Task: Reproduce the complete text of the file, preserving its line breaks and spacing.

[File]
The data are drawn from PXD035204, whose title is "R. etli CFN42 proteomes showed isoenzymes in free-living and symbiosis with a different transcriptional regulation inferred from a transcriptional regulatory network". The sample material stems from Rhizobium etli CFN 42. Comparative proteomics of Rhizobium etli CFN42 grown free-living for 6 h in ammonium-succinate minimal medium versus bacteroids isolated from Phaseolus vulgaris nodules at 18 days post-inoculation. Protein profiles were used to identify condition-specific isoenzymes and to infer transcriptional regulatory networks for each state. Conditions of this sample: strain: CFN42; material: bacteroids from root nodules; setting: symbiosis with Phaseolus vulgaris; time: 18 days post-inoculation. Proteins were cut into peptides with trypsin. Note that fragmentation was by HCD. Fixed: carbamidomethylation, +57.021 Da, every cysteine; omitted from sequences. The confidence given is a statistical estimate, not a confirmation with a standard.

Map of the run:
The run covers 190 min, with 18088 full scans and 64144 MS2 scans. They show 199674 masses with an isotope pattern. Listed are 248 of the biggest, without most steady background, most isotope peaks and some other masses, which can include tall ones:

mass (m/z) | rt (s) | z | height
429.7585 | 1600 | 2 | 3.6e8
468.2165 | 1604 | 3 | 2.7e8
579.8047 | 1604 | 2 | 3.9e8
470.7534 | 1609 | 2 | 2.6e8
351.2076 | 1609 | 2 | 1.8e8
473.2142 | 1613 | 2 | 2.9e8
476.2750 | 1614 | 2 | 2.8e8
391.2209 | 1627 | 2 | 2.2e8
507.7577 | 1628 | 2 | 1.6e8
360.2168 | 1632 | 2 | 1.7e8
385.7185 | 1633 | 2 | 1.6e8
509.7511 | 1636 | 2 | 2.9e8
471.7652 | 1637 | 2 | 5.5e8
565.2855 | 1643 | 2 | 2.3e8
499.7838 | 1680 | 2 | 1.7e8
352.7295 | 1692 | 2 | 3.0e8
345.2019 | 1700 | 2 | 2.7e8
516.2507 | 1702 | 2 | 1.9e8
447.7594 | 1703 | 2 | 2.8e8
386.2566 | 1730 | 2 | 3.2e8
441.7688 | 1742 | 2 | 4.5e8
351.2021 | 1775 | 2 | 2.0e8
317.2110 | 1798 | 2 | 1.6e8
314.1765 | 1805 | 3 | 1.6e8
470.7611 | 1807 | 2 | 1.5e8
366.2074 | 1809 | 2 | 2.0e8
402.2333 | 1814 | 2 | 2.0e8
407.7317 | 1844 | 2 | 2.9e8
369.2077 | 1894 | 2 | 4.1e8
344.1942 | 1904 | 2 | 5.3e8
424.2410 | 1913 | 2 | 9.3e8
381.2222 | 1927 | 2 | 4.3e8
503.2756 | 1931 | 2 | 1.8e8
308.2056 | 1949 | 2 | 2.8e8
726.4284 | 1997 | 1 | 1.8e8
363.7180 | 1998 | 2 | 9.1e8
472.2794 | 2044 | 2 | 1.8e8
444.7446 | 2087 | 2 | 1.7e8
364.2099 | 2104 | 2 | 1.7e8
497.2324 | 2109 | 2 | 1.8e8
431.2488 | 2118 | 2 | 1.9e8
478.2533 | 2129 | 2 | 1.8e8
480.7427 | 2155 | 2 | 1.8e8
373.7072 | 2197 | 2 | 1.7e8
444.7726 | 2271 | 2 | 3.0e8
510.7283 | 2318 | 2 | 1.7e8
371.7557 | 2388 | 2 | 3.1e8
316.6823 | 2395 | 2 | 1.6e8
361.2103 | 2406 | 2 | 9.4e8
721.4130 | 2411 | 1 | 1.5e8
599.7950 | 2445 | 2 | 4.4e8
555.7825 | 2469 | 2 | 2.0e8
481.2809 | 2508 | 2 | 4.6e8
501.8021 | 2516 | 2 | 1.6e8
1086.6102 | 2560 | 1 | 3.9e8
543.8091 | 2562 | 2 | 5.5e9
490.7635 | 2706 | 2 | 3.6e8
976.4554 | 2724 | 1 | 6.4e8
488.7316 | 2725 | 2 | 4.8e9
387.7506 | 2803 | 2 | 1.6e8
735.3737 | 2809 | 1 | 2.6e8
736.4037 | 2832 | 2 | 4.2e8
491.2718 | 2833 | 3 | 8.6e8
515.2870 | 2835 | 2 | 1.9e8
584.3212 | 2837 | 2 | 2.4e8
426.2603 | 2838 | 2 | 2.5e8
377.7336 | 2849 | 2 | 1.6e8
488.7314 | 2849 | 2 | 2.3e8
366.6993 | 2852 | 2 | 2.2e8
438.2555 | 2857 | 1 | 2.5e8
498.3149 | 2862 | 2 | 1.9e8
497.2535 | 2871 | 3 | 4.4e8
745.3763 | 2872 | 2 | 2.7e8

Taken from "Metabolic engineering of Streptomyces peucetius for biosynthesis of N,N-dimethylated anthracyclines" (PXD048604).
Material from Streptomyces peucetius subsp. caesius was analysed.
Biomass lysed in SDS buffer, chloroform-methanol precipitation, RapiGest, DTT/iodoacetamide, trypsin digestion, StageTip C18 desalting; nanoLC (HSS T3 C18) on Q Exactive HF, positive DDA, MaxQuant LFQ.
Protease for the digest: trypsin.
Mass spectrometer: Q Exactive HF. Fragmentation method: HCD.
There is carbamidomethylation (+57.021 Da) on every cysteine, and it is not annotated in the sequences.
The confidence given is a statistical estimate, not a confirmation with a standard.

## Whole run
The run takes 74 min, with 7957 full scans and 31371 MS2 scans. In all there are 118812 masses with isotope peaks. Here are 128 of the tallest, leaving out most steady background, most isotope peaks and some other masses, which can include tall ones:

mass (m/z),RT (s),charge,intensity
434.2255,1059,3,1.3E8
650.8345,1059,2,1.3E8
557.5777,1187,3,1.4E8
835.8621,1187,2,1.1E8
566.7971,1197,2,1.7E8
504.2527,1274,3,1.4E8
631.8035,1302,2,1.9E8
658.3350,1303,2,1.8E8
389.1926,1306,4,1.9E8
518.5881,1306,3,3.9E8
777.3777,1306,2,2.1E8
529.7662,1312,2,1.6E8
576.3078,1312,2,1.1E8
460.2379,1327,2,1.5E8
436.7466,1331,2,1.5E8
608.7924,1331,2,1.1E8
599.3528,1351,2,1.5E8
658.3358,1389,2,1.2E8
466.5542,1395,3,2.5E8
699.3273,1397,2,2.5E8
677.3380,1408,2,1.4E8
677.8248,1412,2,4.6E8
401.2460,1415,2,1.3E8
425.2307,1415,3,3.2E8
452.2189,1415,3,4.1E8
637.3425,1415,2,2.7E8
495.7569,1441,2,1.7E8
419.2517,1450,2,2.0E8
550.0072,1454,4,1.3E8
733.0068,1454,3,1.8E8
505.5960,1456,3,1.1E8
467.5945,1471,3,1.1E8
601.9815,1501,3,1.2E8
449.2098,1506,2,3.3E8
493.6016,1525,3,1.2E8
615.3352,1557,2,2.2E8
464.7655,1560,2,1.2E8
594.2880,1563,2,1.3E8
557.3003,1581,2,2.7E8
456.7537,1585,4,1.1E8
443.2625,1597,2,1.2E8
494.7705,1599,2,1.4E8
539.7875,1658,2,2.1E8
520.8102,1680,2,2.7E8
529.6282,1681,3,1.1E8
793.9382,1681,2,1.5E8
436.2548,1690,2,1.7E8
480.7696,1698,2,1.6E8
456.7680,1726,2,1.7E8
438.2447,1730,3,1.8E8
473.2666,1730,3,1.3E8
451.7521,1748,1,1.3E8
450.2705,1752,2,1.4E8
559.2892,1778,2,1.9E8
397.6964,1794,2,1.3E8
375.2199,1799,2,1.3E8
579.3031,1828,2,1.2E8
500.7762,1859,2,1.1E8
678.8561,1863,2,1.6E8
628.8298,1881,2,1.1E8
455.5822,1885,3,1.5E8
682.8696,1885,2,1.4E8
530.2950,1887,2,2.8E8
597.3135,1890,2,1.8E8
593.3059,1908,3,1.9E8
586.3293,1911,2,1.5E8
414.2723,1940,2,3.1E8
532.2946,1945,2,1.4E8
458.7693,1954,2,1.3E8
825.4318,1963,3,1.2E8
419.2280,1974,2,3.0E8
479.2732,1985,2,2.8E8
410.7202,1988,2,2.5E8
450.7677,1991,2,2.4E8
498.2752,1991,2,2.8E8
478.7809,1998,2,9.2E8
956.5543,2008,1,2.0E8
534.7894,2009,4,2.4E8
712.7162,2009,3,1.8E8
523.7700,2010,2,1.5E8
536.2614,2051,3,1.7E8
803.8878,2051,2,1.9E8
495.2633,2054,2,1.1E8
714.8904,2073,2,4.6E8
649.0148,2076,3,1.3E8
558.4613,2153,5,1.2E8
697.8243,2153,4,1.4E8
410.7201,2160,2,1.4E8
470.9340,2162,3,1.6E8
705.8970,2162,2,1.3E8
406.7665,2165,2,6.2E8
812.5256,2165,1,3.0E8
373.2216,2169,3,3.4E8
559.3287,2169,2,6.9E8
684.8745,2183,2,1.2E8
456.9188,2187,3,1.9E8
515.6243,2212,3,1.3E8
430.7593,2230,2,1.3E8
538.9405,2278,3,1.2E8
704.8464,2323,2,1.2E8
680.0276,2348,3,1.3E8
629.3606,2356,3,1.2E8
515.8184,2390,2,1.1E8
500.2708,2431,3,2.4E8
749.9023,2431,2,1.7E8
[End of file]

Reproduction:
The data are drawn from PXD035204, whose title is "R. etli CFN42 proteomes showed isoenzymes in free-living and symbiosis with a different transcriptional regulation inferred from a transcriptional regulatory network". The sample material stems from Rhizobium etli CFN 42. Comparative proteomics of Rhizobium etli CFN42 grown free-living for 6 h in ammonium-succinate minimal medium versus bacteroids isolated from Phaseolus vulgaris nodules at 18 days post-inoculation. Protein profiles were used to identify condition-specific isoenzymes and to infer transcriptional regulatory networks for each state. Conditions of this sample: strain: CFN42; material: bacteroids from root nodules; setting: symbiosis with Phaseolus vulgaris; time: 18 days post-inoculation. Proteins were cut into peptides with trypsin. Note that fragmentation was by HCD. Fixed: carbamidomethylation, +57.021 Da, every cysteine; omitted from sequences. The confidence given is a statistical estimate, not a confirmation with a standard.

Map of the run:
The run covers 190 min, with 18088 full scans and 64144 MS2 scans. They show 199674 masses with an isotope pattern. Listed are 248 of the biggest, without most steady background, most isotope peaks and some other masses, which can include tall ones:

mass (m/z) | rt (s) | z | height
429.7585 | 1600 | 2 | 3.6e8
468.2165 | 1604 | 3 | 2.7e8
579.8047 | 1604 | 2 | 3.9e8
470.7534 | 1609 | 2 | 2.6e8
351.2076 | 1609 | 2 | 1.8e8
473.2142 | 1613 | 2 | 2.9e8
476.2750 | 1614 | 2 | 2.8e8
391.2209 | 1627 | 2 | 2.2e8
507.7577 | 1628 | 2 | 1.6e8
360.2168 | 1632 | 2 | 1.7e8
385.7185 | 1633 | 2 | 1.6e8
509.7511 | 1636 | 2 | 2.9e8
471.7652 | 1637 | 2 | 5.5e8
565.2855 | 1643 | 2 | 2.3e8
499.7838 | 1680 | 2 | 1.7e8
352.7295 | 1692 | 2 | 3.0e8
345.2019 | 1700 | 2 | 2.7e8
516.2507 | 1702 | 2 | 1.9e8
447.7594 | 1703 | 2 | 2.8e8
386.2566 | 1730 | 2 | 3.2e8
441.7688 | 1742 | 2 | 4.5e8
351.2021 | 1775 | 2 | 2.0e8
317.2110 | 1798 | 2 | 1.6e8
314.1765 | 1805 | 3 | 1.6e8
470.7611 | 1807 | 2 | 1.5e8
366.2074 | 1809 | 2 | 2.0e8
402.2333 | 1814 | 2 | 2.0e8
407.7317 | 1844 | 2 | 2.9e8
369.2077 | 1894 | 2 | 4.1e8
344.1942 | 1904 | 2 | 5.3e8
424.2410 | 1913 | 2 | 9.3e8
381.2222 | 1927 | 2 | 4.3e8
503.2756 | 1931 | 2 | 1.8e8
308.2056 | 1949 | 2 | 2.8e8
726.4284 | 1997 | 1 | 1.8e8
363.7180 | 1998 | 2 | 9.1e8
472.2794 | 2044 | 2 | 1.8e8
444.7446 | 2087 | 2 | 1.7e8
364.2099 | 2104 | 2 | 1.7e8
497.2324 | 2109 | 2 | 1.8e8
431.2488 | 2118 | 2 | 1.9e8
478.2533 | 2129 | 2 | 1.8e8
480.7427 | 2155 | 2 | 1.8e8
373.7072 | 2197 | 2 | 1.7e8
444.7726 | 2271 | 2 | 3.0e8
510.7283 | 2318 | 2 | 1.7e8
371.7557 | 2388 | 2 | 3.1e8
316.6823 | 2395 | 2 | 1.6e8
361.2103 | 2406 | 2 | 9.4e8
721.4130 | 2411 | 1 | 1.5e8
599.7950 | 2445 | 2 | 4.4e8
555.7825 | 2469 | 2 | 2.0e8
481.2809 | 2508 | 2 | 4.6e8
501.8021 | 2516 | 2 | 1.6e8
1086.6102 | 2560 | 1 | 3.9e8
543.8091 | 2562 | 2 | 5.5e9
490.7635 | 2706 | 2 | 3.6e8
976.4554 | 2724 | 1 | 6.4e8
488.7316 | 2725 | 2 | 4.8e9
387.7506 | 2803 | 2 | 1.6e8
735.3737 | 2809 | 1 | 2.6e8
736.4037 | 2832 | 2 | 4.2e8
491.2718 | 2833 | 3 | 8.6e8
515.2870 | 2835 | 2 | 1.9e8
584.3212 | 2837 | 2 | 2.4e8
426.2603 | 2838 | 2 | 2.5e8
377.7336 | 2849 | 2 | 1.6e8
488.7314 | 2849 | 2 | 2.3e8
366.6993 | 2852 | 2 | 2.2e8
438.2555 | 2857 | 1 | 2.5e8
498.3149 | 2862 | 2 | 1.9e8
497.2535 | 2871 | 3 | 4.4e8
745.3763 | 2872 | 2 | 2.7e8

Taken from "Metabolic engineering of Streptomyces peucetius for biosynthesis of N,N-dimethylated anthracyclines" (PXD048604).
Material from Streptomyces peucetius subsp. caesius was analysed.
Biomass lysed in SDS buffer, chloroform-methanol precipitation, RapiGest, DTT/iodoacetamide, trypsin digestion, StageTip C18 desalting; nanoLC (HSS T3 C18) on Q Exactive HF, positive DDA, MaxQuant LFQ.
Protease for the digest: trypsin.
Mass spectrometer: Q Exactive HF. Fragmentation method: HCD.
There is carbamidomethylation (+57.021 Da) on every cysteine, and it is not annotated in the sequences.
The confidence given is a statistical estimate, not a confirmation with a standard.

## Whole run
The run takes 74 min, with 7957 full scans and 31371 MS2 scans. In all there are 118812 masses with isotope peaks. Here are 128 of the tallest, leaving out most steady background, most isotope peaks and some other masses, which can include tall ones:

mass (m/z),RT (s),charge,intensity
434.2255,1059,3,1.3E8
650.8345,1059,2,1.3E8
557.5777,1187,3,1.4E8
835.8621,1187,2,1.1E8
566.7971,1197,2,1.7E8
504.2527,1274,3,1.4E8
631.8035,1302,2,1.9E8
658.3350,1303,2,1.8E8
389.1926,1306,4,1.9E8
518.5881,1306,3,3.9E8
777.3777,1306,2,2.1E8
529.7662,1312,2,1.6E8
576.3078,1312,2,1.1E8
460.2379,1327,2,1.5E8
436.7466,1331,2,1.5E8
608.7924,1331,2,1.1E8
599.3528,1351,2,1.5E8
658.3358,1389,2,1.2E8
466.5542,1395,3,2.5E8
699.3273,1397,2,2.5E8
677.3380,1408,2,1.4E8
677.8248,1412,2,4.6E8
401.2460,1415,2,1.3E8
425.2307,1415,3,3.2E8
452.2189,1415,3,4.1E8
637.3425,1415,2,2.7E8
495.7569,1441,2,1.7E8
419.2517,1450,2,2.0E8
550.0072,1454,4,1.3E8
733.0068,1454,3,1.8E8
505.5960,1456,3,1.1E8
467.5945,1471,3,1.1E8
601.9815,1501,3,1.2E8
449.2098,1506,2,3.3E8
493.6016,1525,3,1.2E8
615.3352,1557,2,2.2E8
464.7655,1560,2,1.2E8
594.2880,1563,2,1.3E8
557.3003,1581,2,2.7E8
456.7537,1585,4,1.1E8
443.2625,1597,2,1.2E8
494.7705,1599,2,1.4E8
539.7875,1658,2,2.1E8
520.8102,1680,2,2.7E8
529.6282,1681,3,1.1E8
793.9382,1681,2,1.5E8
436.2548,1690,2,1.7E8
480.7696,1698,2,1.6E8
456.7680,1726,2,1.7E8
438.2447,1730,3,1.8E8
473.2666,1730,3,1.3E8
451.7521,1748,1,1.3E8
450.2705,1752,2,1.4E8
559.2892,1778,2,1.9E8
397.6964,1794,2,1.3E8
375.2199,1799,2,1.3E8
579.3031,1828,2,1.2E8
500.7762,1859,2,1.1E8
678.8561,1863,2,1.6E8
628.8298,1881,2,1.1E8
455.5822,1885,3,1.5E8
682.8696,1885,2,1.4E8
530.2950,1887,2,2.8E8
597.3135,1890,2,1.8E8
593.3059,1908,3,1.9E8
586.3293,1911,2,1.5E8
414.2723,1940,2,3.1E8
532.2946,1945,2,1.4E8
458.7693,1954,2,1.3E8
825.4318,1963,3,1.2E8
419.2280,1974,2,3.0E8
479.2732,1985,2,2.8E8
410.7202,1988,2,2.5E8
450.7677,1991,2,2.4E8
498.2752,1991,2,2.8E8
478.7809,1998,2,9.2E8
956.5543,2008,1,2.0E8
534.7894,2009,4,2.4E8
712.7162,2009,3,1.8E8
523.7700,2010,2,1.5E8
536.2614,2051,3,1.7E8
803.8878,2051,2,1.9E8
495.2633,2054,2,1.1E8
714.8904,2073,2,4.6E8
649.0148,2076,3,1.3E8
558.4613,2153,5,1.2E8
697.8243,2153,4,1.4E8
410.7201,2160,2,1.4E8
470.9340,2162,3,1.6E8
705.8970,2162,2,1.3E8
406.7665,2165,2,6.2E8
812.5256,2165,1,3.0E8
373.2216,2169,3,3.4E8
559.3287,2169,2,6.9E8
684.8745,2183,2,1.2E8
456.9188,2187,3,1.9E8
515.6243,2212,3,1.3E8
430.7593,2230,2,1.3E8
538.9405,2278,3,1.2E8
704.8464,2323,2,1.2E8
680.0276,2348,3,1.3E8
629.3606,2356,3,1.2E8
515.8184,2390,2,1.1E8
500.2708,2431,3,2.4E8
749.9023,2431,2,1.7E8